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Bullying → What it Is & What to Do
Bullying → What it Is & What to Do

While most people you meet will be kind, bullying can be a problem in any country. Here's how to spot bullying and what to do about it.

Updated over a week ago


Bullying is the worst. While most people you meet will be welcoming and kind, bullying can be a problem in any country. Name-calling, physical aggression, harsh teasing and making fun are types of bullying. If you feel like someone is bullying you or acting aggressively toward you, talk to your host parents or an educator at your school right away. Don’t fight the battle alone. There are many people ready and willing to help you. Remember that bullies struggle with their own insecurities, and that their behavior reflects poorly on them (not you).

What is Bullying?

  • Bullying is repeated mean behavior that has a negative affect on a person’s wellbeing.

  • Bullying can be physical, verbal and/or emotional.

  • Bullying can be inflicted by an individual or a group of people.

  • Bullying may occur at school, at home, at work, on public transport or online.

Examples of Bullying

  • Harassing someone based on their gender, race, culture, religion, accent, sexuality or disability.

  • Repeatedly hurting someone physically, such as hitting, slapping, pushing or restraining them.

  • Sending abusive, threatening, explicit or upsetting messages to someone via text or on social media.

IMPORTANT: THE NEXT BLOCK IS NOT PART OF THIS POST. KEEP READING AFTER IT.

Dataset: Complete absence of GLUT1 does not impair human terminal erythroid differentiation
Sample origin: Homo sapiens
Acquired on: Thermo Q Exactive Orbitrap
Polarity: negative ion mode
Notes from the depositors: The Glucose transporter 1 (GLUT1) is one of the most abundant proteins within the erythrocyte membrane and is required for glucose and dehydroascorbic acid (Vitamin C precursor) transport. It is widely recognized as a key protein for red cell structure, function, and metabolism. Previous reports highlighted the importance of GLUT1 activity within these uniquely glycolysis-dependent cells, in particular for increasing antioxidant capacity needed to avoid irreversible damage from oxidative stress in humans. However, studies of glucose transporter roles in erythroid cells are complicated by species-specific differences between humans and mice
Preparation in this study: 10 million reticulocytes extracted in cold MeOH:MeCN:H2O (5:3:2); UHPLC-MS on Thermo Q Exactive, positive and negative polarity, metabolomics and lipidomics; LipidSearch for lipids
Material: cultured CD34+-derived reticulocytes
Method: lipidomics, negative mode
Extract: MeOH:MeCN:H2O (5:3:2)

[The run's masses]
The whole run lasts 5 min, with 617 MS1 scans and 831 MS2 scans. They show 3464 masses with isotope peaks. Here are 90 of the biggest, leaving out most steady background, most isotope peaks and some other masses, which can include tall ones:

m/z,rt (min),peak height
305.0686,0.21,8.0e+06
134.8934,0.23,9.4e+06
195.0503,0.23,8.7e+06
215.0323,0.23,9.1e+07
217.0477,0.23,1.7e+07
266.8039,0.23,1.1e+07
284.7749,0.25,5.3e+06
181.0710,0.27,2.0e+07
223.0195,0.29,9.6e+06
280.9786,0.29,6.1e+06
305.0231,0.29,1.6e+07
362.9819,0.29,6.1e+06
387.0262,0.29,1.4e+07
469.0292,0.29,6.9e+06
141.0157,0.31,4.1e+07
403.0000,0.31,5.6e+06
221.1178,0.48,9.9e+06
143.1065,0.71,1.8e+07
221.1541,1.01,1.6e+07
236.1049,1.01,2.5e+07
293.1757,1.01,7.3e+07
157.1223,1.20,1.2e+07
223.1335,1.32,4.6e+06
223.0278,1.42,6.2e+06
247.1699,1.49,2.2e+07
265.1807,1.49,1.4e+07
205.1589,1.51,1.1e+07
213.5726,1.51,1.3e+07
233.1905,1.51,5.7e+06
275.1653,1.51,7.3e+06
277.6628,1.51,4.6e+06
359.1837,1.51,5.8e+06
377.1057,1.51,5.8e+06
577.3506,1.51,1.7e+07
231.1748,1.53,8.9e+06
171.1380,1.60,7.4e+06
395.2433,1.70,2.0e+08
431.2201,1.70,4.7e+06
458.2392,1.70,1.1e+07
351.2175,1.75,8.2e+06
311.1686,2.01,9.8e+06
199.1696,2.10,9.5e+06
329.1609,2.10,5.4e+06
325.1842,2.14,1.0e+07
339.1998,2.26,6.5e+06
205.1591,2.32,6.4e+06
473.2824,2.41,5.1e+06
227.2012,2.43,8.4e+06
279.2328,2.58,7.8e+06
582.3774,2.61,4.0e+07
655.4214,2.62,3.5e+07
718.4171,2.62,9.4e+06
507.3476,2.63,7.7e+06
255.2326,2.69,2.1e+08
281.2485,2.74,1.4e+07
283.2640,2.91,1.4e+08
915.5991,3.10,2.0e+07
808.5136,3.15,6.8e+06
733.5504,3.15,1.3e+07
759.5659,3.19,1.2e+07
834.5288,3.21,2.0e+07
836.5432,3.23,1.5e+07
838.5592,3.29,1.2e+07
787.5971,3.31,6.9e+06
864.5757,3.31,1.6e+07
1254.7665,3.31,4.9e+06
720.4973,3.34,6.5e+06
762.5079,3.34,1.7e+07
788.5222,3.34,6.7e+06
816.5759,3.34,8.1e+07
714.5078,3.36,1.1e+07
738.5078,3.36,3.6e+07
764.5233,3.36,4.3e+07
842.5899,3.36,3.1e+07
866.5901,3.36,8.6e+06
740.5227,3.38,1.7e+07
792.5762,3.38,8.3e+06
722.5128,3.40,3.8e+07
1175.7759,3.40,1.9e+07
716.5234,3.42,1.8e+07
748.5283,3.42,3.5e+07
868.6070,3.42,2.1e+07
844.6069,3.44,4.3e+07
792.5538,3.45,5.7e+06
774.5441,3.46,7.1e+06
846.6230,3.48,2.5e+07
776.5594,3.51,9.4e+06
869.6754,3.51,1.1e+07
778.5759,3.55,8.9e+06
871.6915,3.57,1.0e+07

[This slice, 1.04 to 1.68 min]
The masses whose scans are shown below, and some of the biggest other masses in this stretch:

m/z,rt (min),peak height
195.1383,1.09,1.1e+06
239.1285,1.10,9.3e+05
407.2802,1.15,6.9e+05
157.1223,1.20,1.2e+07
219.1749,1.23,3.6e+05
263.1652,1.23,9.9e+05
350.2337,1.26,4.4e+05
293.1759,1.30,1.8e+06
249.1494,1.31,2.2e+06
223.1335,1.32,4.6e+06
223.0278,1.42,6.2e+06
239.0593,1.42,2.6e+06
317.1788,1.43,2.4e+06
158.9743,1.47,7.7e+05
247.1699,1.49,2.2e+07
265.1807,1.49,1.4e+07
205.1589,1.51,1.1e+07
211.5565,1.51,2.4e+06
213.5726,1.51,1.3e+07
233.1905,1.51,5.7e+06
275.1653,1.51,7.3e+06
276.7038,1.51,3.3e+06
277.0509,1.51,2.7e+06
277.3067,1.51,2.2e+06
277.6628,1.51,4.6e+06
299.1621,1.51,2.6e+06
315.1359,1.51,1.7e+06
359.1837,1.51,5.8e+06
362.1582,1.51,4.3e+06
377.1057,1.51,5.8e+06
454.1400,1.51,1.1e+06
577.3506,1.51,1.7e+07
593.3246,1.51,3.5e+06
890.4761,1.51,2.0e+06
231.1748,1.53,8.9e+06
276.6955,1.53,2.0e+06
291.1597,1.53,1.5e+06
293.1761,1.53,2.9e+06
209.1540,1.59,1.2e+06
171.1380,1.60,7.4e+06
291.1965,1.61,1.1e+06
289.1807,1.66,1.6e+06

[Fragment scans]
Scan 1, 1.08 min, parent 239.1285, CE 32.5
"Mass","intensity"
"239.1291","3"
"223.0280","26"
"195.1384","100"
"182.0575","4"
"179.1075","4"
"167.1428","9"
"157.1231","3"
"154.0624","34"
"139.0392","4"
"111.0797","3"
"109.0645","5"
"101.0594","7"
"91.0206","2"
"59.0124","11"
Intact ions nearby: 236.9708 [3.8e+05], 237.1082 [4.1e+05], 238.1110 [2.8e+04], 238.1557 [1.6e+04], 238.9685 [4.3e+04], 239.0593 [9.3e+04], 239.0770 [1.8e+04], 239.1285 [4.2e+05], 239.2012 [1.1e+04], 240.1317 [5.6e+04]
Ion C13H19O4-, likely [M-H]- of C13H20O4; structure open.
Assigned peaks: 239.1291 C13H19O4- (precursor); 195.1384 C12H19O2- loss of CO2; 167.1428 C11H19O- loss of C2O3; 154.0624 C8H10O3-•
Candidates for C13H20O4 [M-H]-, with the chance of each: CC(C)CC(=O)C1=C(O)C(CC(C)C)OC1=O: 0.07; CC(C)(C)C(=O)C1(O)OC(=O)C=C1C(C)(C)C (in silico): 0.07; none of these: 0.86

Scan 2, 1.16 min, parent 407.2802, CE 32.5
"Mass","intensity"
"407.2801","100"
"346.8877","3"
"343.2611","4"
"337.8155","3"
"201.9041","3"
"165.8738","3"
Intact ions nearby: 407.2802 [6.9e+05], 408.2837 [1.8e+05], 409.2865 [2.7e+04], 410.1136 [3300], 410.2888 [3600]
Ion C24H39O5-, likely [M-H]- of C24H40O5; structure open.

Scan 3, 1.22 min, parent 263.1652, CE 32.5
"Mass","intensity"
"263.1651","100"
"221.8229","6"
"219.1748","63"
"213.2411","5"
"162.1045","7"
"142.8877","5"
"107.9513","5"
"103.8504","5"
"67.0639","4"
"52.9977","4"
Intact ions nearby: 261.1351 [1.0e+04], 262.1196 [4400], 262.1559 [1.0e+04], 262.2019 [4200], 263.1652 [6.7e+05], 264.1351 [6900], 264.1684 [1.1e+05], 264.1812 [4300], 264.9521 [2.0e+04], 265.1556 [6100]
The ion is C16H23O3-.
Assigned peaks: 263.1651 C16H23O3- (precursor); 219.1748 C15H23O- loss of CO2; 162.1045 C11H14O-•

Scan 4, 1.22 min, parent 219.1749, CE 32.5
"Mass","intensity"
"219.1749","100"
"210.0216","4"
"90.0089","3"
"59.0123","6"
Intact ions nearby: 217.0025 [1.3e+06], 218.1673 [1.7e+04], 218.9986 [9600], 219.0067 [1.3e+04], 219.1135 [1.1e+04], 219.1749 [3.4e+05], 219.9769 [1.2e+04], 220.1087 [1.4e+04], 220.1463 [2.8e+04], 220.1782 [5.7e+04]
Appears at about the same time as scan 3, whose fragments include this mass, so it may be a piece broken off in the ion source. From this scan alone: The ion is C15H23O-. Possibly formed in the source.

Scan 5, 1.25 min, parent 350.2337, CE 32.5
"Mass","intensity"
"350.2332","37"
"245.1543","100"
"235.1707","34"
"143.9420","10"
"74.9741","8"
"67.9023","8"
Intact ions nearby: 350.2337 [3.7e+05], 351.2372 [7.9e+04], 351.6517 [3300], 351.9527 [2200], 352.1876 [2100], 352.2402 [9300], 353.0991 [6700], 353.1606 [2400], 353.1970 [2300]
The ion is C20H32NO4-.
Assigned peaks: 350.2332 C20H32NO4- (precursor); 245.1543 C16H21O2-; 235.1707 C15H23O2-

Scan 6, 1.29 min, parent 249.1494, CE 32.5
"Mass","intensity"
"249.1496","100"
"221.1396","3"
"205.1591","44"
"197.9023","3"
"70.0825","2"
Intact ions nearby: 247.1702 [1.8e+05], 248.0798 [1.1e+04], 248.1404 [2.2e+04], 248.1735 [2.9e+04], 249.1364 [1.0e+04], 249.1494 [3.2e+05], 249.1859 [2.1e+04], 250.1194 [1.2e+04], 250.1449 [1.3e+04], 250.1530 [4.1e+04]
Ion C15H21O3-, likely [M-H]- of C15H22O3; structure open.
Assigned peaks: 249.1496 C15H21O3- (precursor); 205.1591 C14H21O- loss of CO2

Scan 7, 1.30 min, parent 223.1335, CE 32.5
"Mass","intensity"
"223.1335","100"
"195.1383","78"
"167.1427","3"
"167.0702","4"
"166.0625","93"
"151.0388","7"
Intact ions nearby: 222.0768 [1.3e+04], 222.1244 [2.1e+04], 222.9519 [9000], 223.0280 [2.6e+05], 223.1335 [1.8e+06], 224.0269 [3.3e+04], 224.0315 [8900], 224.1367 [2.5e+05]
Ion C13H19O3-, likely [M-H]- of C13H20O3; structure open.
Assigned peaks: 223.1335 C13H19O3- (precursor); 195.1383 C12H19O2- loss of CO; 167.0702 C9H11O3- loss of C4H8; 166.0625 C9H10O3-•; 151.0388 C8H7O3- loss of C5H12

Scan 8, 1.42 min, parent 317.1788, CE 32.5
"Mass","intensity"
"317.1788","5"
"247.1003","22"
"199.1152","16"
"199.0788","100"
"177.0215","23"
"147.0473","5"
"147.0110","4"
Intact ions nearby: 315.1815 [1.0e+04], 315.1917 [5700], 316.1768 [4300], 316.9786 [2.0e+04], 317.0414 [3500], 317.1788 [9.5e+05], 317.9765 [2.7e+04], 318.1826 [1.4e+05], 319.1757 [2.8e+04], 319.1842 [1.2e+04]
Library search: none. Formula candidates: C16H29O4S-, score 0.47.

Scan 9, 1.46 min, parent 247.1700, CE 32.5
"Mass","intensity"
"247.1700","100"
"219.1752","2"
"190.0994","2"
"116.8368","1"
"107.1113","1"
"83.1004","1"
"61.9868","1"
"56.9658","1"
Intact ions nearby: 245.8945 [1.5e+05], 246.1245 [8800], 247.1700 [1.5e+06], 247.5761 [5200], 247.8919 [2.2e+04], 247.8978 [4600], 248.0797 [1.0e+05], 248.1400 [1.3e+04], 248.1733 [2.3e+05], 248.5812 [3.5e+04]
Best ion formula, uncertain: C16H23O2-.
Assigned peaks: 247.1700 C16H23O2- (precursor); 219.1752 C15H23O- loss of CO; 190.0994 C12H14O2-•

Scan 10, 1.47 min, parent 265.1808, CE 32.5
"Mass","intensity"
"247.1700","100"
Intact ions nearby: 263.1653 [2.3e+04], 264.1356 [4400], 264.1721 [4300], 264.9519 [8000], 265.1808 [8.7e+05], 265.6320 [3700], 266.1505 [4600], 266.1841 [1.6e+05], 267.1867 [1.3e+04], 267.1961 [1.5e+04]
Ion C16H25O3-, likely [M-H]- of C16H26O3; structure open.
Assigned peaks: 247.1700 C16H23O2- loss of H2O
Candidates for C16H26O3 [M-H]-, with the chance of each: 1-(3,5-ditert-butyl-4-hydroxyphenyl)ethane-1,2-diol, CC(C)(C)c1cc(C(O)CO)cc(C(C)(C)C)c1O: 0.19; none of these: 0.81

• Writing nasty comments about someone online.

  • Sharing embarrassing videos or photos of someone online or via text message without their consent.

  • Spreading rumours about a person, calling them names or making rude gestures.

  • Stalking

You may feel…

  • Guilty, like it is your fault (even though it is not)

  • Ashamed and embarrassed

  • Alone, like there is no-one to help you

  • Scared to talk about it

  • Like you don’t fit in socially

  • Unsafe and afraid to attend school or work

  • Physically sick

What you can do

1. Ask for help.

Talk to your homestay host, your parents, a teacher or friend. You do not have to go through this alone. If you feel that you are in immediate/serious danger, always call 911.

2. Speak to the bully.

Try not to be aggressive, but confidently ask the person to stop saying or doing what it is that’s hurting you. If they will not stop, resist the urge to argue with them or escalate things. Ignore them the best you can and then ask for help.

3. Focus on your wellbeing.

Stay healthy with exercise/sports, try meditating or listen to music. Try to not let the bully's words or actions take over your life.

4. Spend time doing things you enjoy.

Hang out with your friends, go to the movies or take up a new hobby so you are not focusing on the bullying.

5. Block or report them

If you are being bullied online, try contacting the person to resolve the issue in a calm way first. If the bullying continues, take a screenshot of the messages or posts, block the person and report it.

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